Getting sufficient rest and drinking plenty of fluids can help children recover. Over-the-counter fever reducers and pain relievers can also help. It’s important to pay attention to the dosage.
Regular suctioning of mucus from the nose with a rubber bulb can relieve congestion in babies and toddlers. Saline drops can also loosen mucus and help with the suction process.
Very young infants may need to be hospitalized if they require breathing support.
There’s no cure for RSV, but there are ways to reduce your risk of getting and spreading the virus. RSV is spread, like other viruses, through microscopic droplets released into the air or on surfaces.
You can minimize your risk of getting the infection by:
- washing your hands frequently
- covering your mouth and nose when coughing or sneezing
- not sharing utensils and drinking cups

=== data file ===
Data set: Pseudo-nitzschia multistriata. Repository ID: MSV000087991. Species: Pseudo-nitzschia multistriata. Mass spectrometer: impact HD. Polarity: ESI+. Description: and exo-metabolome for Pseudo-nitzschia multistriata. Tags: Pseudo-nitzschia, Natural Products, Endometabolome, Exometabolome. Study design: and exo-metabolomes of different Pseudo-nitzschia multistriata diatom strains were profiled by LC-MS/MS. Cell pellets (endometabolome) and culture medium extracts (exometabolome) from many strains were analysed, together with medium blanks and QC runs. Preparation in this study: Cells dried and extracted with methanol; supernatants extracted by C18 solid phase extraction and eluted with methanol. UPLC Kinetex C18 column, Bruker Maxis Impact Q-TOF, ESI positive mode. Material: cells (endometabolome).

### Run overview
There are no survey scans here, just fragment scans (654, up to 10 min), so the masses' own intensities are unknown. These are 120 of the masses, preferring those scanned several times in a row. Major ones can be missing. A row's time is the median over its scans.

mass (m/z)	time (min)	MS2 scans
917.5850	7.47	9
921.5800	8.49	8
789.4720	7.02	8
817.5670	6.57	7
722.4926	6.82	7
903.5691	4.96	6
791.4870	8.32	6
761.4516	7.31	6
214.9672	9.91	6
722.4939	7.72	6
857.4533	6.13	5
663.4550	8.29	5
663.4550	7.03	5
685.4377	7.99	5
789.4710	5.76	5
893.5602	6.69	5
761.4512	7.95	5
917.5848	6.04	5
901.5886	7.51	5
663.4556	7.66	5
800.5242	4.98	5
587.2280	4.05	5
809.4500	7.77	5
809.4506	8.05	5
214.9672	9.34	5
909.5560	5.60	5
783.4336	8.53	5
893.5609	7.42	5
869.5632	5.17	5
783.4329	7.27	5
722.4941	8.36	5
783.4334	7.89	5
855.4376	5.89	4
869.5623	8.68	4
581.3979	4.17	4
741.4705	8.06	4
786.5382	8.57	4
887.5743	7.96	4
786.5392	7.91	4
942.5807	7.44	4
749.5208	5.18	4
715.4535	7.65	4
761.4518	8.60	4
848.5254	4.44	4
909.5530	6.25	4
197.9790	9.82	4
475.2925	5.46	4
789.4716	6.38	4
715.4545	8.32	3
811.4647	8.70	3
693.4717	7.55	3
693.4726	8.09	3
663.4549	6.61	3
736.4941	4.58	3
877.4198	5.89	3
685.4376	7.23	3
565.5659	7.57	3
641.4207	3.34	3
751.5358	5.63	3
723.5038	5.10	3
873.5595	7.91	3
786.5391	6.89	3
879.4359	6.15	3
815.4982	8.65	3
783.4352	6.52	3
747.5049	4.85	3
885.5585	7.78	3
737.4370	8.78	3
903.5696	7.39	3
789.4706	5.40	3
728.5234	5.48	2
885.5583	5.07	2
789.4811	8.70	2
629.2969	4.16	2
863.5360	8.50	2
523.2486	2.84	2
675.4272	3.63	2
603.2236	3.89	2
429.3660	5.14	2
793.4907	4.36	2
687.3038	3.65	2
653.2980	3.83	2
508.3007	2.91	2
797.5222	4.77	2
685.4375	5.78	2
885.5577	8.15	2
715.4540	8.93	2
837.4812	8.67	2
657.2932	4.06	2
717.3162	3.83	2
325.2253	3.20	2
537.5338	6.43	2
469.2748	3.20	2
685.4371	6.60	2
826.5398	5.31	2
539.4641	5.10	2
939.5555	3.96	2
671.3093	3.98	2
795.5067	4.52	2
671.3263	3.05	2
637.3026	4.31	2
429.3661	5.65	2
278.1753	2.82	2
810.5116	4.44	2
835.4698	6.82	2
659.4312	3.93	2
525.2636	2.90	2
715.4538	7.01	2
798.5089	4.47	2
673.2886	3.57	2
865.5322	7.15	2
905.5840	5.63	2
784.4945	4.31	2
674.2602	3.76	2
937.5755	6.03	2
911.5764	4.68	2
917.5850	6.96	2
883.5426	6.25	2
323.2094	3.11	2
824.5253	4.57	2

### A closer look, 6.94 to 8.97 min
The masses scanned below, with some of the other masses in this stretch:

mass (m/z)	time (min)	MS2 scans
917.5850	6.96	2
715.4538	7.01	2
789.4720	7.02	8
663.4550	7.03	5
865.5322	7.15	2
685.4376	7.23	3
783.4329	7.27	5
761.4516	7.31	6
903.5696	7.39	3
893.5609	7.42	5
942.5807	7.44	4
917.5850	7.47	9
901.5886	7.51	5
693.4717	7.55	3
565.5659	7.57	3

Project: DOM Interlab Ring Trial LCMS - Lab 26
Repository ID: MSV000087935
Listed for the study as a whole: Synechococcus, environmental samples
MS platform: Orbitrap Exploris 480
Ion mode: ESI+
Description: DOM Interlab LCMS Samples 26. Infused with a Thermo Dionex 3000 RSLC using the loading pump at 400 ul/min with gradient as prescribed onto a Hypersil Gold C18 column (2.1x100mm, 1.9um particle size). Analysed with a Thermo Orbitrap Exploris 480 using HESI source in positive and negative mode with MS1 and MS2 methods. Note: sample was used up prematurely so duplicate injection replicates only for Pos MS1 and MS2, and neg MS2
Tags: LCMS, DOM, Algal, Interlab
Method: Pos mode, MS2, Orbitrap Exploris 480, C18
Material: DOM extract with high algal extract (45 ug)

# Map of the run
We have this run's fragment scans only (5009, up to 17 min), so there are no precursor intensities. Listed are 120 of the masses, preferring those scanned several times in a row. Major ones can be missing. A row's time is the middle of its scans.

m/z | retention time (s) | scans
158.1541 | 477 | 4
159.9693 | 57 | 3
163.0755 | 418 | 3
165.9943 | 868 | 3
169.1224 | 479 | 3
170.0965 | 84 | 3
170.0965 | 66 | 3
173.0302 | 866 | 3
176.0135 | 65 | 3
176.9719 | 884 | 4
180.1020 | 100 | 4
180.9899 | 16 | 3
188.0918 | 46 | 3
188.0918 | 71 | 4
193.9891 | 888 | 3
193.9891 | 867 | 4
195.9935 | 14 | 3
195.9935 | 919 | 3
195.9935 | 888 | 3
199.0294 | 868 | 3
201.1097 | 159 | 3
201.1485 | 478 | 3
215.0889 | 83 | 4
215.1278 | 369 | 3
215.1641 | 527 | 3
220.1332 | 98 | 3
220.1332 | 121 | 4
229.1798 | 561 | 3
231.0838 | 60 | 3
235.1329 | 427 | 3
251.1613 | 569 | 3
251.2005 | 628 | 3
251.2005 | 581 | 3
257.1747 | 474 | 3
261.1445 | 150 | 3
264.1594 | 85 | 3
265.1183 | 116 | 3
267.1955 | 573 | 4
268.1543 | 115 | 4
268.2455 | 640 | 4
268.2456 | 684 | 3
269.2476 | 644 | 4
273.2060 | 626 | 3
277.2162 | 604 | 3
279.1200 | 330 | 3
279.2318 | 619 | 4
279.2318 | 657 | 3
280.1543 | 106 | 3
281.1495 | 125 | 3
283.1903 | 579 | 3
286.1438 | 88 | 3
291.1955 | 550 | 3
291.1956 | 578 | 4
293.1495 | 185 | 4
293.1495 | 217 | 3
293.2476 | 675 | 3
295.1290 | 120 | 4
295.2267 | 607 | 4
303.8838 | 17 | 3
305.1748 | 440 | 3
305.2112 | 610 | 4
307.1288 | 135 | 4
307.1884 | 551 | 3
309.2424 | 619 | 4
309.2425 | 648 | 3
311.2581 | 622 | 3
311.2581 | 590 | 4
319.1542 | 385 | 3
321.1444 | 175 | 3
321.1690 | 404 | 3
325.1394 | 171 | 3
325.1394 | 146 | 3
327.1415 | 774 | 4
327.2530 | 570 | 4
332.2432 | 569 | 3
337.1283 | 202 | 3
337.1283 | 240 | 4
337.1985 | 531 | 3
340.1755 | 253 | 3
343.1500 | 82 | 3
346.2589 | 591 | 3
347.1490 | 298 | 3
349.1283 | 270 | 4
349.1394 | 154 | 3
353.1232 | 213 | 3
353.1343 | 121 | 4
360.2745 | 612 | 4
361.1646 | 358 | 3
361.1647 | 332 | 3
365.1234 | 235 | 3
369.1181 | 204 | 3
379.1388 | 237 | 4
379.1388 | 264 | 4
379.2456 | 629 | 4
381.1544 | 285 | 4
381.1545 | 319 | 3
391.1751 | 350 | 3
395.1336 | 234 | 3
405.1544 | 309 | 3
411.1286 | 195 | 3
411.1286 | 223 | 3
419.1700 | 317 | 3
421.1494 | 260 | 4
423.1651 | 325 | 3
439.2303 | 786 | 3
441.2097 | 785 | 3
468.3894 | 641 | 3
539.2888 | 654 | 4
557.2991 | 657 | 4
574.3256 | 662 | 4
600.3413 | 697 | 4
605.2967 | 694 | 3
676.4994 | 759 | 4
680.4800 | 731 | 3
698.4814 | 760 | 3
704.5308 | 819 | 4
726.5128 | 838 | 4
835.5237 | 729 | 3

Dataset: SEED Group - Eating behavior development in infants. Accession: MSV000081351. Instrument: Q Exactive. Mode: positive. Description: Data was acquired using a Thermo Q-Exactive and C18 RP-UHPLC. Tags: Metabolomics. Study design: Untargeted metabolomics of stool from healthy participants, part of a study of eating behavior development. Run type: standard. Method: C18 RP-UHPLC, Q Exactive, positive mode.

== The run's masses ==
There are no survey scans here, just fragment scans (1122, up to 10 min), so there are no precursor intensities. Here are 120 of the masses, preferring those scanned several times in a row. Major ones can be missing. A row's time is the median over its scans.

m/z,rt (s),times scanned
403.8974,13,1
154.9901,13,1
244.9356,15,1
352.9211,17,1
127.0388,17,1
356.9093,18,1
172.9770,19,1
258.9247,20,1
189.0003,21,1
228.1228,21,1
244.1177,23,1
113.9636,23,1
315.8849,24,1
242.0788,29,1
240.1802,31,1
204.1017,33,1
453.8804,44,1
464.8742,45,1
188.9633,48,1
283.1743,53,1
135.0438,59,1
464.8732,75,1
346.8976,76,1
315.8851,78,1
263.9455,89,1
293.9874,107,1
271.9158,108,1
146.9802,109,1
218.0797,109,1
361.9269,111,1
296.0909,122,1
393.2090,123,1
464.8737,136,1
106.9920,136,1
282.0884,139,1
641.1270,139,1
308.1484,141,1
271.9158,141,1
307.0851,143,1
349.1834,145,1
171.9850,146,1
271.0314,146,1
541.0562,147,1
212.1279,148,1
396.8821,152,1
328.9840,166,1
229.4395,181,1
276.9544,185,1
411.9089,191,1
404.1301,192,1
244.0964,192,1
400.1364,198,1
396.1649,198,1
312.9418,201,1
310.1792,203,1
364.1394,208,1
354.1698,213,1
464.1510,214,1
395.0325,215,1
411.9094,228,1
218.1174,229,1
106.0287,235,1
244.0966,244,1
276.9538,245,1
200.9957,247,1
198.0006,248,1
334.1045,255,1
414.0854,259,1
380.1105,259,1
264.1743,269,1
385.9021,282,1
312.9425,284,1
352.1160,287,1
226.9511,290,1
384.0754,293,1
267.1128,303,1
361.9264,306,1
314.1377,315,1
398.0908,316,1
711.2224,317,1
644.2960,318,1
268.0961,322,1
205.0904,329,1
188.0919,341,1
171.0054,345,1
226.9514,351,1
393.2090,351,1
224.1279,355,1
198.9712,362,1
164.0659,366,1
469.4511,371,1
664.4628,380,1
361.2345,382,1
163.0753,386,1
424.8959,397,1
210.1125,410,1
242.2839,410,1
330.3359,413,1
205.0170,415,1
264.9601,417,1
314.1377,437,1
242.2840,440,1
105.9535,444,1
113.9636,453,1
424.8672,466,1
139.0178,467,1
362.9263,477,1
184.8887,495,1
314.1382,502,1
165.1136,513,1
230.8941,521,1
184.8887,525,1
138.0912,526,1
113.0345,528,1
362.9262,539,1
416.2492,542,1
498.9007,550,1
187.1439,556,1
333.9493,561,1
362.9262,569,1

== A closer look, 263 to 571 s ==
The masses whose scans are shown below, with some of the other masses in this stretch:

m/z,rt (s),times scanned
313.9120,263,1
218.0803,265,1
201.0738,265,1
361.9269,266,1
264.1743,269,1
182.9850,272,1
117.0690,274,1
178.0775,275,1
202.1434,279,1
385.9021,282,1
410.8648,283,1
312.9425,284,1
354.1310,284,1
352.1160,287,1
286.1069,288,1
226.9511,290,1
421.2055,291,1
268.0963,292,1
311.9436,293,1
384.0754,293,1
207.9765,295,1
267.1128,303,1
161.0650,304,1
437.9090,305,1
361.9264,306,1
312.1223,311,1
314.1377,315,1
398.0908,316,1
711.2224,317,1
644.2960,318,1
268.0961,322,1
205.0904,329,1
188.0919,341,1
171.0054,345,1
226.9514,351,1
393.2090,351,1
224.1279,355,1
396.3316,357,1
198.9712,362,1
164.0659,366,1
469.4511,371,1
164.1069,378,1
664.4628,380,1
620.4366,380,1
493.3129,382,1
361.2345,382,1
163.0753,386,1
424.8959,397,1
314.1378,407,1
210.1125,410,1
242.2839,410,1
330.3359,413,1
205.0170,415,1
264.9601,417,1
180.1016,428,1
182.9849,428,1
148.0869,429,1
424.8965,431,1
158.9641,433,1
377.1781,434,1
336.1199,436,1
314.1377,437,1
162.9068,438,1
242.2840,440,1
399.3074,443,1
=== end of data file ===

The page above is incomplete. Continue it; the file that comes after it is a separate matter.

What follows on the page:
Palivizumab (Synagis) is an antibody targeted specifically at the virus causing RSV infection. It can be used in some high-risk infants up to the age of 24 months to prevent infection.
This drug is administered monthly as a shot during the RSV season. It can help prevent severe infection but can’t cure or treat an illness that has already developed.
RSV is a common virus that tends to pop up during the fall and winter months. Anyone at any age can get RSV, but it’s more common in young children and babies.
In most cases, the symptoms of RSV are mild and usually clear up on their own after a week or so.
However, because the symptoms of RSV often overlap with the symptoms of both the flu and COVID-19, it’s important to talk with a doctor as soon as you notice symptoms in yourself or your child.